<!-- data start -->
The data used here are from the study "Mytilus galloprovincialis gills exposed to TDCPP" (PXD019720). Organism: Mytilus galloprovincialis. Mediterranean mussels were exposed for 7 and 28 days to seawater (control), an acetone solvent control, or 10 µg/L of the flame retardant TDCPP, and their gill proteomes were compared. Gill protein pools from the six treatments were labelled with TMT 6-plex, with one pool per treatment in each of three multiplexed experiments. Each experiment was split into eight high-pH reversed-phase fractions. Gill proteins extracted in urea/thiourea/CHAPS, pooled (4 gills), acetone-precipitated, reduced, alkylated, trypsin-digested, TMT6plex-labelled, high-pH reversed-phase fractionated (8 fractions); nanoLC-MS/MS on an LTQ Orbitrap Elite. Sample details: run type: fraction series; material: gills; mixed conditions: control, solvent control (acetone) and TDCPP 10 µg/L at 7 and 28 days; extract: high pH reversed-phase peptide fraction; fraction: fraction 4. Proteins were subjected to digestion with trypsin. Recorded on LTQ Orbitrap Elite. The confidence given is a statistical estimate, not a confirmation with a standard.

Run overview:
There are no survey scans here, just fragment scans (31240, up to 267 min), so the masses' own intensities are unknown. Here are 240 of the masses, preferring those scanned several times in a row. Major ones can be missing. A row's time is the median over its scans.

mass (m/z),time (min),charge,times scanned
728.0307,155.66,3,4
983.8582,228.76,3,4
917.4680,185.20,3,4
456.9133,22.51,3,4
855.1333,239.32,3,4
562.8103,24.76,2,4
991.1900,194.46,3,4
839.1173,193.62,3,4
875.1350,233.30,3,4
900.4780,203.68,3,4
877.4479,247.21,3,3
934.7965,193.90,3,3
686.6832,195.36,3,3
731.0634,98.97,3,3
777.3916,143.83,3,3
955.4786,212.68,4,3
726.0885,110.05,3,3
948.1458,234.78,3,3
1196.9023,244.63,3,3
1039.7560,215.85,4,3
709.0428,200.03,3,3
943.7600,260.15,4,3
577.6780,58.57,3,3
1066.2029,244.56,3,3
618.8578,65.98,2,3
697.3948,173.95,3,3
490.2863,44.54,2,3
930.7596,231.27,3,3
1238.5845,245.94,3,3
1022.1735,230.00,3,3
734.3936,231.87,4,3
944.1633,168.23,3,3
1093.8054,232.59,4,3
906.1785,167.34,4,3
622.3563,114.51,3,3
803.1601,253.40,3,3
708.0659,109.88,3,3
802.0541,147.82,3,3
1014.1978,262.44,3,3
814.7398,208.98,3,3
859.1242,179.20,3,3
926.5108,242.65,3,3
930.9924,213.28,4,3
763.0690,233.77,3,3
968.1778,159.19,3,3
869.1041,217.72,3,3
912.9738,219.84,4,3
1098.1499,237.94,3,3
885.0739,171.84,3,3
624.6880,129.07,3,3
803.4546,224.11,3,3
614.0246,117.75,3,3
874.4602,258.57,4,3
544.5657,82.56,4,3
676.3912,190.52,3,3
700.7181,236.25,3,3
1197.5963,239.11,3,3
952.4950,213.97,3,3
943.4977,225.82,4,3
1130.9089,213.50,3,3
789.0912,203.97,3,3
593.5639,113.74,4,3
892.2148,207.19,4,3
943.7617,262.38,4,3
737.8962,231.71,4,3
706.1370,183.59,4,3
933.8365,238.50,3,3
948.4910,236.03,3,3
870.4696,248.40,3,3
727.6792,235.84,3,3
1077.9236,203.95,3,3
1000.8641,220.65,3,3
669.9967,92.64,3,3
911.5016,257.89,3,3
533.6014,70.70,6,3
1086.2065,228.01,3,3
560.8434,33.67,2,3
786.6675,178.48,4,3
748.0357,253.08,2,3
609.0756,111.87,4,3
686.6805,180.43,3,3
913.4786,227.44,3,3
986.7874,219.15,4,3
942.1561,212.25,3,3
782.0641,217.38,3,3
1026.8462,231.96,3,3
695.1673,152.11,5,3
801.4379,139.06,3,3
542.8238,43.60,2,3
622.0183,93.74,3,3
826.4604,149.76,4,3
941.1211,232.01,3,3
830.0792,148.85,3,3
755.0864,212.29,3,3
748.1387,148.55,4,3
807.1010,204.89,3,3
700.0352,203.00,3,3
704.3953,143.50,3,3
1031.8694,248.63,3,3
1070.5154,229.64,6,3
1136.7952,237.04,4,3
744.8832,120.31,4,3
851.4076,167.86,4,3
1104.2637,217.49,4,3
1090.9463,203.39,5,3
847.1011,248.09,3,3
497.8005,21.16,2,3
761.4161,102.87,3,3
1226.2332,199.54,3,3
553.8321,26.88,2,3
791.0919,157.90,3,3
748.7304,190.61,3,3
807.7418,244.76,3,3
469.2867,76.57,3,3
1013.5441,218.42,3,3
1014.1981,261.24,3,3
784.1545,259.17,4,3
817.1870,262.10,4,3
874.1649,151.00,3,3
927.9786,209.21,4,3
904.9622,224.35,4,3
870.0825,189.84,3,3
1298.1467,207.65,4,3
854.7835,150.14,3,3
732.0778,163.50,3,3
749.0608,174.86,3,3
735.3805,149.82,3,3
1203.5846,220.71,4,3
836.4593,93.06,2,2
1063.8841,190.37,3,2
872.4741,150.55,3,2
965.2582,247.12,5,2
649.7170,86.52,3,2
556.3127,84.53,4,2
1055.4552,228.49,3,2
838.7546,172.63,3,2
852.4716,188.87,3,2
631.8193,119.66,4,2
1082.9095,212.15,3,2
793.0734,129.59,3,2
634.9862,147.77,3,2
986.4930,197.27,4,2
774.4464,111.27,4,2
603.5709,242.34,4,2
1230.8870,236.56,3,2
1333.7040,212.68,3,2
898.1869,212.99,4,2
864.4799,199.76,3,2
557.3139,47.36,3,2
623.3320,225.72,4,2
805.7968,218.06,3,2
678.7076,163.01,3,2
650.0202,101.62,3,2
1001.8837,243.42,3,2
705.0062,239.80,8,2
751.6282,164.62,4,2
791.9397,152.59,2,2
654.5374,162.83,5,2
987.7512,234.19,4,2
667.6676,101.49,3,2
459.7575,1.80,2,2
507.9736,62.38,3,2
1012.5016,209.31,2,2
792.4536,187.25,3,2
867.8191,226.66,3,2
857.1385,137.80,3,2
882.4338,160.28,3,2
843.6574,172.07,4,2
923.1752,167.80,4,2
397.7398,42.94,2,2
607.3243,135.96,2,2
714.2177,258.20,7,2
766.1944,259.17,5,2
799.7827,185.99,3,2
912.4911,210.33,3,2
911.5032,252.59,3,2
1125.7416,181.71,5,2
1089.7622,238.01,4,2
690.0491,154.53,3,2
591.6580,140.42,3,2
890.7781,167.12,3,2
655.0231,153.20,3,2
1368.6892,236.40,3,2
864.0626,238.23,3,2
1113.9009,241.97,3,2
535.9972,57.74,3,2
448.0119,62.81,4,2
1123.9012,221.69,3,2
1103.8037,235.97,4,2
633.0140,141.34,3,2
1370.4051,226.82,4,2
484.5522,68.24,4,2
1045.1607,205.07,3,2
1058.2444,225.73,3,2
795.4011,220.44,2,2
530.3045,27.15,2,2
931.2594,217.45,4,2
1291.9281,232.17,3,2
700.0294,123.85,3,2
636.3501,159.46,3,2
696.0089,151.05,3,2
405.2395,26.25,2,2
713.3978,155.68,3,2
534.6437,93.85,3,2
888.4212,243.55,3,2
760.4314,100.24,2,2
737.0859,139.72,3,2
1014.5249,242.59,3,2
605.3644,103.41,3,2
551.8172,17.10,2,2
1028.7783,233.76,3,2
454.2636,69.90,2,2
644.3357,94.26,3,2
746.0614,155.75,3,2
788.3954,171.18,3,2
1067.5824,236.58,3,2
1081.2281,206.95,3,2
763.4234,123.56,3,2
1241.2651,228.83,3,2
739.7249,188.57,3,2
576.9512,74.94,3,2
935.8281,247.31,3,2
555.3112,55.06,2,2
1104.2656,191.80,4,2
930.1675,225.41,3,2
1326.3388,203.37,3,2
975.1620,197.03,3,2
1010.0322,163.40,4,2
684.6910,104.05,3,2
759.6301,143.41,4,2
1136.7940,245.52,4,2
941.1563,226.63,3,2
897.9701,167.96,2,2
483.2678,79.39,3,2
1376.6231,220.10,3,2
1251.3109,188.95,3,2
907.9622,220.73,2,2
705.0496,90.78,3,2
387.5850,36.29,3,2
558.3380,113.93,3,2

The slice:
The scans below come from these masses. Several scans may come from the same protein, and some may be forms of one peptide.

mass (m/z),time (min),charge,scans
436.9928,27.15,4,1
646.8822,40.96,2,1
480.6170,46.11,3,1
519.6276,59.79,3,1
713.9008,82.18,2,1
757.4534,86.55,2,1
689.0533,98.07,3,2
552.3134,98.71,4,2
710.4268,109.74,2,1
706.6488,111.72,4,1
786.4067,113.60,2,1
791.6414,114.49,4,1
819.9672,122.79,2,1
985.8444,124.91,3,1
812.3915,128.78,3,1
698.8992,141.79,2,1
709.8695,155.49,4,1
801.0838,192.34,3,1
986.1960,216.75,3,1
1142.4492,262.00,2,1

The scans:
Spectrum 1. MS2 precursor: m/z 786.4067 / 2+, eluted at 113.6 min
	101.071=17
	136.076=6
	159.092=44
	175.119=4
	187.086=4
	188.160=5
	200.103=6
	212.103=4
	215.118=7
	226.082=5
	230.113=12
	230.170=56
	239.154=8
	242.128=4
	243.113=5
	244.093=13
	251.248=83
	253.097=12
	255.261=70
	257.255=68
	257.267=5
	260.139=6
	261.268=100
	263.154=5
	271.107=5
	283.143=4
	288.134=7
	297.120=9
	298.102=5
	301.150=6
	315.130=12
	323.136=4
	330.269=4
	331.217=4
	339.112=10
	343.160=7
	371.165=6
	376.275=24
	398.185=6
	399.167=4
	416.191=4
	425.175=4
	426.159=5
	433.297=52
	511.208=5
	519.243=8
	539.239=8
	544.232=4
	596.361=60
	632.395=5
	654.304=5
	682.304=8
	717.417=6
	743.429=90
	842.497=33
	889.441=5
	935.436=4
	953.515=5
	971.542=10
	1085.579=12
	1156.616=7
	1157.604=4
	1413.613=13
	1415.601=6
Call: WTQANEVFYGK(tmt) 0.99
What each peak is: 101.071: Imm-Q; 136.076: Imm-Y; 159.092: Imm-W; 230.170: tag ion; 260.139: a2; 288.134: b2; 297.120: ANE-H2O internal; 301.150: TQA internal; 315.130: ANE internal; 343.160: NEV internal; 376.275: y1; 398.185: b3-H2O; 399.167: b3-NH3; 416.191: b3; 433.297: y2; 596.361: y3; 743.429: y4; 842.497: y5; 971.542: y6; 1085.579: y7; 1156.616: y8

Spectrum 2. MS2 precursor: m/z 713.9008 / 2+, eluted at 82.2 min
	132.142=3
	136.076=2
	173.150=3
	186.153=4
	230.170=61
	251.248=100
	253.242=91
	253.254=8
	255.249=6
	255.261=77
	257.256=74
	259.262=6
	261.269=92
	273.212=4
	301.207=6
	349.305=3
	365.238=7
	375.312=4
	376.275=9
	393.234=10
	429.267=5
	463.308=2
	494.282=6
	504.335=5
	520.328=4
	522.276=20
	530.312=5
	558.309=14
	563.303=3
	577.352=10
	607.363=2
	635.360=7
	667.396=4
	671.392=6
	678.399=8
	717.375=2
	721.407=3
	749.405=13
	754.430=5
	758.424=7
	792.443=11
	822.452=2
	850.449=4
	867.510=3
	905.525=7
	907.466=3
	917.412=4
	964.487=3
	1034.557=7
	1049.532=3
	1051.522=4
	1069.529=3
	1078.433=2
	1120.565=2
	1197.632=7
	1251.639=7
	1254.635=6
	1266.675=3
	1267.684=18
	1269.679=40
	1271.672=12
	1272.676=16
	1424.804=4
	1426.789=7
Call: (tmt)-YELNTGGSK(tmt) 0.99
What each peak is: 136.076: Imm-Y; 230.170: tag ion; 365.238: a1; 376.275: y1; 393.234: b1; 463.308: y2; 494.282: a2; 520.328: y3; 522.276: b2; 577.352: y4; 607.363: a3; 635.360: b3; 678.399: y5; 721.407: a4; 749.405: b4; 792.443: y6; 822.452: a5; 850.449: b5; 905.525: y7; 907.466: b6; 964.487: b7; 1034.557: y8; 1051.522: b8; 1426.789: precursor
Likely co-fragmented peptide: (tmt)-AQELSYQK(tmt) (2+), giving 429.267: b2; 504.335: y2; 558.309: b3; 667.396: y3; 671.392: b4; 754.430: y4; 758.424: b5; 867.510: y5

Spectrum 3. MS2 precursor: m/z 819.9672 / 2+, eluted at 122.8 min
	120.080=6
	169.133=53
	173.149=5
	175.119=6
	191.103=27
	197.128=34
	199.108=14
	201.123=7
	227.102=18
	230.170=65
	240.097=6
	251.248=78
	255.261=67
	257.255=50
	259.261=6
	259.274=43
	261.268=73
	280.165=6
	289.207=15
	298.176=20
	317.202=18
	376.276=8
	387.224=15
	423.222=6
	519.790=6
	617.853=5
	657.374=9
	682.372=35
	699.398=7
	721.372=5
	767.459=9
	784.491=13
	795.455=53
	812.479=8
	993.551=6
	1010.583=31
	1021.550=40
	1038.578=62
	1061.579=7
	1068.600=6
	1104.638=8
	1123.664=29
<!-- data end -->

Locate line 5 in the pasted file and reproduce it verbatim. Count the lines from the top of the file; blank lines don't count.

728.0307,155.66,3,4